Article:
Joon-Woo, a high school student with low self-esteem, likes to use a random chat app (like Chatroulette, I guess? How soon such moments pass~) to assuage his loneliness instead of talking to his classmates. He unexpected matches with a g-g-g-girl, they keep talking, and through happenstance discovers that he’s textfriends with Seung Ah, a cutie in his class. He doesn’t tell her, “obviously,” and instead tries to be a sort of fairy godstalker. She tells him she needs dating advice on the app—he figures out who she likes irl, and asks the guy what he likes in a girl to feed her tips. Cyrano de Berger-app! Hahahahaha.
As of writing, Random Chat has only ten chapters published in English (again, about three or four issues of a monthly comic). Its plot is chopping along; Seung Ah tells her app friend about the previous app friend she made who is now her stalker, and decides she doesn’t want to chat to anonymous randos any more for her own safety. Joon-Woo decides he’d better protect her by figuring out who the stalker is, and all the while his social life is gaining minor points here and there. How to deal with various types of social predation is on the narrative’s mind, and so is how to get over yourself a little bit and start living well.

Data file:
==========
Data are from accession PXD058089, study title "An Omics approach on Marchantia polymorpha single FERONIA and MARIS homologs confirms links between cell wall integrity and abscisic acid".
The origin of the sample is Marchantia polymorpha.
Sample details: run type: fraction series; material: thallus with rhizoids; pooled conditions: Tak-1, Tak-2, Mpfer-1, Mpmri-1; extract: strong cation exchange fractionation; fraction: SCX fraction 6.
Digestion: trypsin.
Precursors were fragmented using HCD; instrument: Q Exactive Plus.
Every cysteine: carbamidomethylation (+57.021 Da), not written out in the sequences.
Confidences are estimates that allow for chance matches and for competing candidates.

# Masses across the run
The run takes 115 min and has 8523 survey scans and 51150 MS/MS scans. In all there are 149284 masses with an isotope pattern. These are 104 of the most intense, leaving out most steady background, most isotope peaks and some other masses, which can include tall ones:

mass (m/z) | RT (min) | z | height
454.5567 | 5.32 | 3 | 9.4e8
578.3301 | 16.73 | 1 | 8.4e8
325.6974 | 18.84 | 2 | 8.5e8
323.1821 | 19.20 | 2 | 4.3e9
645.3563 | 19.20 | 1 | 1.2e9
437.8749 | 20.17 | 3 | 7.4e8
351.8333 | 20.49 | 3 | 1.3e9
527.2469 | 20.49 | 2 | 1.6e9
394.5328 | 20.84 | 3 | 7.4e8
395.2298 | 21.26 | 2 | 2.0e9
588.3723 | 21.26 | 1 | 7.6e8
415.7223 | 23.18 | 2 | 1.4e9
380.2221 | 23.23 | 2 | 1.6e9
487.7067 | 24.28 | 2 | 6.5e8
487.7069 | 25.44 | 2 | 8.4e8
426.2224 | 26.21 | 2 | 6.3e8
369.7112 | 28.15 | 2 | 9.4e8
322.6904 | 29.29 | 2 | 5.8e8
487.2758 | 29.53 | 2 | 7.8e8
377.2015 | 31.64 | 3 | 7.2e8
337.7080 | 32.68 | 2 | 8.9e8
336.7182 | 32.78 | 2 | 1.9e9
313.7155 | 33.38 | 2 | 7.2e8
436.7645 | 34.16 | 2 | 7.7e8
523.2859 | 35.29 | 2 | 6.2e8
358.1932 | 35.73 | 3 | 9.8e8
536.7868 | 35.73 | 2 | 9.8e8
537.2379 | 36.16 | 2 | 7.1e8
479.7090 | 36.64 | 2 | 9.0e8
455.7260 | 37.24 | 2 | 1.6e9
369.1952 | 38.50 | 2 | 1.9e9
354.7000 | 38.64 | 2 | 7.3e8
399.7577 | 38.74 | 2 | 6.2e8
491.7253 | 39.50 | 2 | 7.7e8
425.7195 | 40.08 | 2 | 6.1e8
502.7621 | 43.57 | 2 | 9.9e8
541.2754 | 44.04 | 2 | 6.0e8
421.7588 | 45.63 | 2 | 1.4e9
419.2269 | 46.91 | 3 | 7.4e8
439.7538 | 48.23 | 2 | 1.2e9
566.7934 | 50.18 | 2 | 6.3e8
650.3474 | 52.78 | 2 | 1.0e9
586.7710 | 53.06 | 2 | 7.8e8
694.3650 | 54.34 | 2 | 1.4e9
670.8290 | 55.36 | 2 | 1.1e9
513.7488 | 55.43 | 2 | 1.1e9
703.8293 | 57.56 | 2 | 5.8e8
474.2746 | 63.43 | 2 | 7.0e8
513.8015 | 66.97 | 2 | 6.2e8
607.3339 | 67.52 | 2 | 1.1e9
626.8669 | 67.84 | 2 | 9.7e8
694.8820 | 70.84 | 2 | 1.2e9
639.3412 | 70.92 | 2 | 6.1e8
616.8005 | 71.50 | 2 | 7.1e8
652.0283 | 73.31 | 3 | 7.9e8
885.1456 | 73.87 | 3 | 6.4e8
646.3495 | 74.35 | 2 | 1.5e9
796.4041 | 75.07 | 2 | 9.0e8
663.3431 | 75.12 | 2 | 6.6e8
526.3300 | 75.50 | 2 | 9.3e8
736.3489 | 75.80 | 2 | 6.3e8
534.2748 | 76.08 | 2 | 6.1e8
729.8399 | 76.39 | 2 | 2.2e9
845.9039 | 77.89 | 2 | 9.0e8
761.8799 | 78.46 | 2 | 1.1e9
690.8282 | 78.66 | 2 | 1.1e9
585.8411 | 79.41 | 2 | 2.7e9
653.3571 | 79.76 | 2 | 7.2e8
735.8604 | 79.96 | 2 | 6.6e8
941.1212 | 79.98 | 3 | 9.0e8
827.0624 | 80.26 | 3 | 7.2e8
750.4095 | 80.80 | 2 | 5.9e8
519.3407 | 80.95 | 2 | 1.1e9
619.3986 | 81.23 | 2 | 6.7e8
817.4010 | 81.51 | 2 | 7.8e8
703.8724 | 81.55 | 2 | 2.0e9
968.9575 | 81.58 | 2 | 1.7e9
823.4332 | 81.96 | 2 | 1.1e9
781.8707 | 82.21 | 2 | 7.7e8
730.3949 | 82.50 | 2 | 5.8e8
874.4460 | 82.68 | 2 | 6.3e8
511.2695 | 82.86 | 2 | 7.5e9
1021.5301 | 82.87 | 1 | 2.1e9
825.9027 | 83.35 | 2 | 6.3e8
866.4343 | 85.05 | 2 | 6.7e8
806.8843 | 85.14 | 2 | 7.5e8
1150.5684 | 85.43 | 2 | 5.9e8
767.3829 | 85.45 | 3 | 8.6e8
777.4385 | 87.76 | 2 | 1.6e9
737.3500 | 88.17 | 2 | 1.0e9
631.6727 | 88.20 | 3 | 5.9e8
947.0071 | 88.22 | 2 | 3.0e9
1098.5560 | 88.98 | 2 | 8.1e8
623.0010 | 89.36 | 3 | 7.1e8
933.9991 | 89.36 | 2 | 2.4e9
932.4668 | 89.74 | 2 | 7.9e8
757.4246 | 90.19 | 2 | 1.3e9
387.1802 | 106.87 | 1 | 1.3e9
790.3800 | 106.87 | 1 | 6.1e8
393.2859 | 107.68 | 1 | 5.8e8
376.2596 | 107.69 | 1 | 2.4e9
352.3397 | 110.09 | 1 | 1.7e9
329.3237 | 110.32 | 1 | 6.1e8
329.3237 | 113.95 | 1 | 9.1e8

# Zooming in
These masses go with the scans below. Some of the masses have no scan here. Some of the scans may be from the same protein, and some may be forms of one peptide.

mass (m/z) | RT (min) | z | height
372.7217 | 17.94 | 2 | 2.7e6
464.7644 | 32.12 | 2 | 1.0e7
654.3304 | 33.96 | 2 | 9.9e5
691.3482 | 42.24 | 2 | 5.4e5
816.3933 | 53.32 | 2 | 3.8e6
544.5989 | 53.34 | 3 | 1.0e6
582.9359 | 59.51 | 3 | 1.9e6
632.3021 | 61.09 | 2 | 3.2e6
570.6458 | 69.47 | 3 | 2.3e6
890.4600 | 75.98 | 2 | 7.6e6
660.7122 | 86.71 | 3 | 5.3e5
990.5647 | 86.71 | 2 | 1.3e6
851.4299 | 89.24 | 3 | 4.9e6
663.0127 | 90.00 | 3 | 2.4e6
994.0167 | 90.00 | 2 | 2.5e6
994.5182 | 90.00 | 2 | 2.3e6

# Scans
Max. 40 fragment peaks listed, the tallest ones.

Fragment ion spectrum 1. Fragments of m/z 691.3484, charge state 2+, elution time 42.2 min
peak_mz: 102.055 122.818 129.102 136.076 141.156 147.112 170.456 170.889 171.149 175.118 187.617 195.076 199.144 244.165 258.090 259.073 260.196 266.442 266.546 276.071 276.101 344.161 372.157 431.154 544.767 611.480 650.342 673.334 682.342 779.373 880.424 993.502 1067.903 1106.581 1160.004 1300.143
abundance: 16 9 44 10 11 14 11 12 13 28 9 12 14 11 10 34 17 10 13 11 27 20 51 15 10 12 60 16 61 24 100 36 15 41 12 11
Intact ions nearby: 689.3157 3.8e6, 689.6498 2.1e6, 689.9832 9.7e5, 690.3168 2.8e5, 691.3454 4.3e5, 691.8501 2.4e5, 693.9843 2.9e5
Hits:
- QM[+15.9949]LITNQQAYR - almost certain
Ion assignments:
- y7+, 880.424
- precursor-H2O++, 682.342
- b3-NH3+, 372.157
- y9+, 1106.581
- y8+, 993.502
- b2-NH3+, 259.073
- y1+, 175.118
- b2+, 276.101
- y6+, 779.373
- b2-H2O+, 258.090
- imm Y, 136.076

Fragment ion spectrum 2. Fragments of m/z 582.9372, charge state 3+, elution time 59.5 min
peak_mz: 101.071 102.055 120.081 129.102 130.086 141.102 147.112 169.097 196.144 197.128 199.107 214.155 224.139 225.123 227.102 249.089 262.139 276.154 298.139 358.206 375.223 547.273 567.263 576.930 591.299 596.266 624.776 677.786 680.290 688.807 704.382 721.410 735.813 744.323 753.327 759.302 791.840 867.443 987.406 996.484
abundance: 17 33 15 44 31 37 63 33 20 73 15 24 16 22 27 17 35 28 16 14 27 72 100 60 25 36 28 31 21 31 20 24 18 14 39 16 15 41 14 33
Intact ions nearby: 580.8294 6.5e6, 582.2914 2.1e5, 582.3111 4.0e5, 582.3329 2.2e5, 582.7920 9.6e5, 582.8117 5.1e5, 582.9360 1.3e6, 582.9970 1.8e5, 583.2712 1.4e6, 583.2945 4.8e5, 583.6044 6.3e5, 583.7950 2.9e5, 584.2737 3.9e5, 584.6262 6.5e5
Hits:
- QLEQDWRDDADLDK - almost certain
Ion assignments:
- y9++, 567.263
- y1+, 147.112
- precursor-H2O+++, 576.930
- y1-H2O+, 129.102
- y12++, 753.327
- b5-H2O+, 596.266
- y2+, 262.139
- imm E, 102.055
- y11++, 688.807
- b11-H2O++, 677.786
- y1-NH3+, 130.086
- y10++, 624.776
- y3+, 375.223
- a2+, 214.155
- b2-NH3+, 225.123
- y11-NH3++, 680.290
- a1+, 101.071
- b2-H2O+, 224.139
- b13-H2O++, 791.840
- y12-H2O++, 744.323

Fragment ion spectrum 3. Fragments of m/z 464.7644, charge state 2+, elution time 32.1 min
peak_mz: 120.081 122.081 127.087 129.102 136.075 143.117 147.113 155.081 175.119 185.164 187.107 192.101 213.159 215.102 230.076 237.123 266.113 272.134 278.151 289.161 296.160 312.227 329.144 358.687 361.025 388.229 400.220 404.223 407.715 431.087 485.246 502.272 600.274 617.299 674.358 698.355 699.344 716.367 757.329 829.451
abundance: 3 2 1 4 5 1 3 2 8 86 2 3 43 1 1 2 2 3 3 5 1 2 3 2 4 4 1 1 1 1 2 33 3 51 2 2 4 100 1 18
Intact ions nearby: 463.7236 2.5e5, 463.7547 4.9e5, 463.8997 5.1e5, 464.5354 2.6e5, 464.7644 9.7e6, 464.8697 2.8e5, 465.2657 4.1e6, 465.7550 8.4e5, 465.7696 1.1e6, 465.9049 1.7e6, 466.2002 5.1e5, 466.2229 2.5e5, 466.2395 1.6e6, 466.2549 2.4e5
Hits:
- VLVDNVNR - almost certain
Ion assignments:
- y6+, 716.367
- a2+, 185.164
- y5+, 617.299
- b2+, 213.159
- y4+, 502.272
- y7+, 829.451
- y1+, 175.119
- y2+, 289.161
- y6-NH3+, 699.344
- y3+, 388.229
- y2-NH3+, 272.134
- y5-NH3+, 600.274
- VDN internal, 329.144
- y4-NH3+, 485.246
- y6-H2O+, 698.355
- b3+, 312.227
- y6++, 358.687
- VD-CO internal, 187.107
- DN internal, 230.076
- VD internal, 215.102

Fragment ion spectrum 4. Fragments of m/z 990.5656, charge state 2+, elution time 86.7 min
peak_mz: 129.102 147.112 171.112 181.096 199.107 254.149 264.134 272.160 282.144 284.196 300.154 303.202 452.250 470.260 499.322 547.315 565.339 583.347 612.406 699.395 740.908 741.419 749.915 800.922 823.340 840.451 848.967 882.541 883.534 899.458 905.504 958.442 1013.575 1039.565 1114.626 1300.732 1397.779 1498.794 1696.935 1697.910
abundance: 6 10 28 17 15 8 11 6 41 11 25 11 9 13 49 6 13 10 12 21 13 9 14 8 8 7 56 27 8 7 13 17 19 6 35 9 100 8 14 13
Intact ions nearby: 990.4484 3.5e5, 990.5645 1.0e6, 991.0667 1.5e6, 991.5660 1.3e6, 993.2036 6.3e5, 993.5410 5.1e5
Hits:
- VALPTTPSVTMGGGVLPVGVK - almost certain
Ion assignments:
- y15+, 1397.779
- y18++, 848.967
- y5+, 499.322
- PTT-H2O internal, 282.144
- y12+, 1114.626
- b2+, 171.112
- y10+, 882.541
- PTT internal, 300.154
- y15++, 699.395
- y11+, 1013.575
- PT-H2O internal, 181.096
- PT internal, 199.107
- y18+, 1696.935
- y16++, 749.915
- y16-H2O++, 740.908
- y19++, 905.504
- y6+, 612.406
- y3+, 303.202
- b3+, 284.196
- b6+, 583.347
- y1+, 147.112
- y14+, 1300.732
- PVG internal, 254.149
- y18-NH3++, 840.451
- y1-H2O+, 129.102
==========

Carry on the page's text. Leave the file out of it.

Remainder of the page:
I have a couple of problems with this comic, and they’re both personal. First of all, it uses the same meme-face reaction aside visual language as True Beauty. Random Chat beats out True Beauty on age (2017 vs 2018 Korean debuts), so I can’t say Random Chat is derivative—unfortunately it feels derivative. It’s not as handy with its timing and these extreme expressions are not thematically notable in Random Chat as they are in True Beauty. It may be the forerunner, but that’s only a matter of fact.